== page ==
Please use this identifier to cite or link to this item:
Title: An Economic Analysis of the Truth in Negotiations Act (TINA)
Authors: Chong Wang
Rene Rendon
Crystal Champion
Meredith Ellen
Jenny Walk
Keywords: Truth in Negotiations Act (TINA)
Issue Date: 5-May-2016
Publisher: Acquisition Research Program
Citation: Published--Unlimited Distribution
Series/Report no.: Cost Management
Abstract: The Truth in Negotiations Act (TINA) requires contractors (often sole-source) to submit cost or pricing data that is current, complete, and accurate. The intention of TINA is to protect the government and taxpayers from being ripped off by better informed contractors. We argue that the current TINA practice, despite its good intention, is subject to many unintended negative consequences that arise from contractors bad incentives. We employ an incentive-centric approach to perform an economic analysis of TINA. Our analysis indicates that the main flaw of TINA is its failure to address the moral hazard problem, that is, contractors lack proper incentives to exert their best efforts to achieve cost efficiency. For example, in fixed-price contracts, where moral hazard is otherwise appropriately addressed, the use of TINA undesirably removes contractors incentives to exert effort. The policy implication of this report is that a lax use of TINA in the context of firm-fixed-price contracts should be preferred to a strict use. Moreover, in a repeated game situation where a continuous long-term demand for the product from the DoD is expected, a TINA waiver should be considered for the early period contracts so contractors can truthfully reveal their best-effort cost information.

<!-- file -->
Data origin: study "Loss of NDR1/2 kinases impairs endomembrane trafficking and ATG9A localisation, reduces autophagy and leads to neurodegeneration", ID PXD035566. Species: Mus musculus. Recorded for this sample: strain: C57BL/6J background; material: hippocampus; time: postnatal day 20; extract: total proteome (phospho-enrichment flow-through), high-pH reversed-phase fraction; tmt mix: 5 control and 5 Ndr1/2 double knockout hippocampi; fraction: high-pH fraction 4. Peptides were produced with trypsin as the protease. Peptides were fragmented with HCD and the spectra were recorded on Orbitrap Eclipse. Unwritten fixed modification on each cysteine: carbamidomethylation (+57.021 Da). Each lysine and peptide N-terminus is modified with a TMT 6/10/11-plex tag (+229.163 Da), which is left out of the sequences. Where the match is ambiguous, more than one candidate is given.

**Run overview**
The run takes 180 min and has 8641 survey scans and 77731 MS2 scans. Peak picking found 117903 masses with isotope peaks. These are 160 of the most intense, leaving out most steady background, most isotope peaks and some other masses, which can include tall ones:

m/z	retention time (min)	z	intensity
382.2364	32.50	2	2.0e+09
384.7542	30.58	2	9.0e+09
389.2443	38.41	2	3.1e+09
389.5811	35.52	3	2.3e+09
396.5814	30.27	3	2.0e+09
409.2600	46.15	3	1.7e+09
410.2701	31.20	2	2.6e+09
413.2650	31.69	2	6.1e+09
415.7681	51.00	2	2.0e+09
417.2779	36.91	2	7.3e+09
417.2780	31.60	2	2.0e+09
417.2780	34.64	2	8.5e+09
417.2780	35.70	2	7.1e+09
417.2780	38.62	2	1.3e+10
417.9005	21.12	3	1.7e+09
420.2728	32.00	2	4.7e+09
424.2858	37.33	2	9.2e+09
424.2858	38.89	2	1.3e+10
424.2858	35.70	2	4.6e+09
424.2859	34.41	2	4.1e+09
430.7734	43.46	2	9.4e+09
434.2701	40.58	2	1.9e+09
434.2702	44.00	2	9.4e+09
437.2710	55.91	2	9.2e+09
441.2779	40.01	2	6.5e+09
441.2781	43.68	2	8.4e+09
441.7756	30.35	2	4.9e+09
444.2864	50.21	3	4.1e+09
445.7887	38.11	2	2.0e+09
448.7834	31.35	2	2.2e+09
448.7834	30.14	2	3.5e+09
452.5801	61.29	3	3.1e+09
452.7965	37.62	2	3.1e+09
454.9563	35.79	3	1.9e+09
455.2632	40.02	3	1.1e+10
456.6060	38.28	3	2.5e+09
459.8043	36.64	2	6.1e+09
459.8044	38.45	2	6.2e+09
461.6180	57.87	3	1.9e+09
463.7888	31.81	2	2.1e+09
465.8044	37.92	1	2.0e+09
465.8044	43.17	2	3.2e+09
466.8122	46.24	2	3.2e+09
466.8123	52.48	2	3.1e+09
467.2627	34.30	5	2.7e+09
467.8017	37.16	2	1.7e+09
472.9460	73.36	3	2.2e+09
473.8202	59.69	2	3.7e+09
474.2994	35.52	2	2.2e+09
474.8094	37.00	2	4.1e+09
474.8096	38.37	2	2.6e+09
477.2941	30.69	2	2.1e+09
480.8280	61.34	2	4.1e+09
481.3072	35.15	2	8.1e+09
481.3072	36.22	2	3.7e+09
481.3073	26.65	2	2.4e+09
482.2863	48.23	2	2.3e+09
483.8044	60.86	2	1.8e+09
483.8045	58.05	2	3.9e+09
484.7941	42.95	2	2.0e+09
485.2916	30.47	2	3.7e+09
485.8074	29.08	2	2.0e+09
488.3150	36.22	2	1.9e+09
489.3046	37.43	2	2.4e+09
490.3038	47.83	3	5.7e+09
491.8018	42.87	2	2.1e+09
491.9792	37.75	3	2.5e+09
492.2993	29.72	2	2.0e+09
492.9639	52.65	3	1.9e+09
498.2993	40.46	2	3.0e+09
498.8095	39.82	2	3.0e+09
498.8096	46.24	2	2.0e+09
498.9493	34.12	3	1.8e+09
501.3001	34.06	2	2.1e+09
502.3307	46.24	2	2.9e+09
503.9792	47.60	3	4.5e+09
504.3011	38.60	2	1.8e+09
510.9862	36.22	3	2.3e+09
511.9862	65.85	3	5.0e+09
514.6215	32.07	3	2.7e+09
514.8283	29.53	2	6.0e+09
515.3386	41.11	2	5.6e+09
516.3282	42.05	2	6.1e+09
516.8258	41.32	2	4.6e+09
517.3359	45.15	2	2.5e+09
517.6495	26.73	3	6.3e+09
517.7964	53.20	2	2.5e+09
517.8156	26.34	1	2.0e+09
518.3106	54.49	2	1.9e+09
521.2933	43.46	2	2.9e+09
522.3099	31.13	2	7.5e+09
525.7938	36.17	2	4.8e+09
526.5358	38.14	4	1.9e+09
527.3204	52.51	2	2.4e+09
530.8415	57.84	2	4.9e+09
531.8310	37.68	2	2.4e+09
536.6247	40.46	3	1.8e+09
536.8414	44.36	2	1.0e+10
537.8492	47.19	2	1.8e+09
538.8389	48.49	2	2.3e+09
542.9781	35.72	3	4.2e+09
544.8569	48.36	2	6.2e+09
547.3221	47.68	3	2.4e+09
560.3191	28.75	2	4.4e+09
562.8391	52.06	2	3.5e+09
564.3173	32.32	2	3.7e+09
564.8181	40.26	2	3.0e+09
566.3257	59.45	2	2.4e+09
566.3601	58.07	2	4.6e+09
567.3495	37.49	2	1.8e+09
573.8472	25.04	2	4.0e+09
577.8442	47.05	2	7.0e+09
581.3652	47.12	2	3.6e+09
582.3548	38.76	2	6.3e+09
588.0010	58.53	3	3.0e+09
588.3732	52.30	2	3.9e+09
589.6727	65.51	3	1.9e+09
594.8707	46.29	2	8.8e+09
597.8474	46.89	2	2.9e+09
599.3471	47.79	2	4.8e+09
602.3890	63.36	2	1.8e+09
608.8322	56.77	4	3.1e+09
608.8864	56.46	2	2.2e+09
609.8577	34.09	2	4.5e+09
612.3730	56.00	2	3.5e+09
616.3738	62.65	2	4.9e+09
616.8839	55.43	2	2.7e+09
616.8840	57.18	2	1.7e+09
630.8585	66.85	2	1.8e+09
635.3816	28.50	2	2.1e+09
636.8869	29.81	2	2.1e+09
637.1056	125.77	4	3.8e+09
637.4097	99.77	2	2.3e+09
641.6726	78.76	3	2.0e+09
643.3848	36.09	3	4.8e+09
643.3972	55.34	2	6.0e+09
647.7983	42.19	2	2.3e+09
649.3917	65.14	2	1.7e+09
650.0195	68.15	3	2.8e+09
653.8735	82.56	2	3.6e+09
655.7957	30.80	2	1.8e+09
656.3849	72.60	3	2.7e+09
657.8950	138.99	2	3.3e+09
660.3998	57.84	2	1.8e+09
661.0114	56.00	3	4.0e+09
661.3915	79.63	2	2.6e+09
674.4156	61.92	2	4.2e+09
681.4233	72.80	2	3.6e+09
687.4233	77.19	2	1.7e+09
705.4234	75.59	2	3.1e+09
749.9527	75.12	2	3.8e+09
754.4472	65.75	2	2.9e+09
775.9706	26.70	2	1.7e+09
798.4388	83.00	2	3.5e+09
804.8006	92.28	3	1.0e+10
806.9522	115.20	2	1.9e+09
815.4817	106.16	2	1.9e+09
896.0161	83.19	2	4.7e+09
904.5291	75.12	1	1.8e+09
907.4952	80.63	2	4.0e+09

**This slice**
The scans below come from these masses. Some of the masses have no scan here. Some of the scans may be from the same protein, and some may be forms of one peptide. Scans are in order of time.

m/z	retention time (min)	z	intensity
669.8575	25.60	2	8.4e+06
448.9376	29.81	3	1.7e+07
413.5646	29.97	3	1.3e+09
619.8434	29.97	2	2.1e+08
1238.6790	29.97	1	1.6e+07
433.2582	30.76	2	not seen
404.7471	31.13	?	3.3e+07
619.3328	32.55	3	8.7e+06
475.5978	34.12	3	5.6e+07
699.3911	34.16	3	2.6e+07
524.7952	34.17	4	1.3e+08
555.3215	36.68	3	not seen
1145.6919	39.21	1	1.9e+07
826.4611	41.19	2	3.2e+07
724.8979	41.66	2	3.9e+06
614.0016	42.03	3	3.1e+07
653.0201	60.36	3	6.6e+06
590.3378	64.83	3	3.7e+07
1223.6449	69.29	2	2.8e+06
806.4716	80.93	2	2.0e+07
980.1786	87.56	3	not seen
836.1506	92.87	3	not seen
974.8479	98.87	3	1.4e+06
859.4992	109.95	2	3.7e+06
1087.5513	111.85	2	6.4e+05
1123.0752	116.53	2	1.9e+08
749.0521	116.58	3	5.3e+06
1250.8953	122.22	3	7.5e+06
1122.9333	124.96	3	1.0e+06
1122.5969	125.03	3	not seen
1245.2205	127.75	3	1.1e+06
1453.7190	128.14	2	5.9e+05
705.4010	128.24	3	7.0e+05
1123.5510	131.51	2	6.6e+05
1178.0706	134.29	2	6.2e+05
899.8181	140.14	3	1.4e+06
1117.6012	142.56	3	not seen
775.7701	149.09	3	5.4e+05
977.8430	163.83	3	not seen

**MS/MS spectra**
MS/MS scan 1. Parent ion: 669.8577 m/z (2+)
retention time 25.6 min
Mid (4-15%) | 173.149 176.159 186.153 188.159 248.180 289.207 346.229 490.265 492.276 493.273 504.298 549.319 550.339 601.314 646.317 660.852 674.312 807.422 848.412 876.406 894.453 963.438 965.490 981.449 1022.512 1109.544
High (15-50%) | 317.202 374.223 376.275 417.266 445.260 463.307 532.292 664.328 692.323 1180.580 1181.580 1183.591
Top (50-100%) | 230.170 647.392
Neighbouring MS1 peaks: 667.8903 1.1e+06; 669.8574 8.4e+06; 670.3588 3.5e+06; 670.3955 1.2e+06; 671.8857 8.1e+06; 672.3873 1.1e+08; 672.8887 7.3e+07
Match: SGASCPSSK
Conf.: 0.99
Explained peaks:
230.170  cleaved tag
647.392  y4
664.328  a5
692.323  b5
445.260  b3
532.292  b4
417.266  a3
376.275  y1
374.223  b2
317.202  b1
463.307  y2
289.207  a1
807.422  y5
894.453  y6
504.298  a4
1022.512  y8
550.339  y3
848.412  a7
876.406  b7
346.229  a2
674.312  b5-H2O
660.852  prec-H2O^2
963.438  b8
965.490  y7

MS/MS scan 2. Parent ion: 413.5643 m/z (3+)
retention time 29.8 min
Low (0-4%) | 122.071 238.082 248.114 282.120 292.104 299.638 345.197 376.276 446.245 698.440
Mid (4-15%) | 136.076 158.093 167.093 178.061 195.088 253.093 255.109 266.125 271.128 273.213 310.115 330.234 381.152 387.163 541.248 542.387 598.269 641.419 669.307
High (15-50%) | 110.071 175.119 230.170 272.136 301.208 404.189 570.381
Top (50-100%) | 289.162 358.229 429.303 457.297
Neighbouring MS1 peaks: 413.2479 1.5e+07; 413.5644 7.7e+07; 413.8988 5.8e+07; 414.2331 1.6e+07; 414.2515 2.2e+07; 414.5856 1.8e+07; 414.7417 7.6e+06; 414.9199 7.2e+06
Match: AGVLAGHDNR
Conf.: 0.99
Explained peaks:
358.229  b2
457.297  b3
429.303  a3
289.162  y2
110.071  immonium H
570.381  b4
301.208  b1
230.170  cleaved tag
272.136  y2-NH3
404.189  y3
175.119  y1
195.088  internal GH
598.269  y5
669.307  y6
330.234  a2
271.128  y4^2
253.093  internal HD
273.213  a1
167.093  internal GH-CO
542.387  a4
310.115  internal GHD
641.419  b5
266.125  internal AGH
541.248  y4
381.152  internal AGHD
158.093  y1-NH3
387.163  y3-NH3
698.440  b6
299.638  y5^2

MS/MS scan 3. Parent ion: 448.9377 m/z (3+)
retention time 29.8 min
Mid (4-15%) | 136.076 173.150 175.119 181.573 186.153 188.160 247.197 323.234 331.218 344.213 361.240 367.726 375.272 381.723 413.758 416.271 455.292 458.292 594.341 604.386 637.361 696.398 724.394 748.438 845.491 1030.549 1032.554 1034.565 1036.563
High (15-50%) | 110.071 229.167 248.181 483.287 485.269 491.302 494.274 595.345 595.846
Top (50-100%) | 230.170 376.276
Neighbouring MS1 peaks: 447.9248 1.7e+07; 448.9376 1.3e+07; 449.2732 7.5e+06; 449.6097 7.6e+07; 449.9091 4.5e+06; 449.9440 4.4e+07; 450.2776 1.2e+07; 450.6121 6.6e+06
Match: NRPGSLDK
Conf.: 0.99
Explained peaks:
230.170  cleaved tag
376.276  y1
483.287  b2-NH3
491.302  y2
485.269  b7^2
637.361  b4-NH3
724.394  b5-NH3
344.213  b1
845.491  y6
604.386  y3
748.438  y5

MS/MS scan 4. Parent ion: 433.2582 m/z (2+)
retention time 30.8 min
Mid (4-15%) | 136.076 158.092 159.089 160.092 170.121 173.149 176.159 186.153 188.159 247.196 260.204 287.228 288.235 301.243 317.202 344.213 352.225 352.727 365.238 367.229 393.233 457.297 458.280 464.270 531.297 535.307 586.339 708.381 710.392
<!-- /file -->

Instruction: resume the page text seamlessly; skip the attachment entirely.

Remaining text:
Description: Acquisition Management / Defense Acquisition Community Contributor
Appears in Collections:Annual Acquisition Research Symposium Proceedings & Presentations

Files in This Item:
File SizeFormat 
SYM-AM-16-037.pdf468.74 kBAdobe PDFView/Open

Items in DSpace are protected by copyright, with all rights reserved, unless otherwise indicated.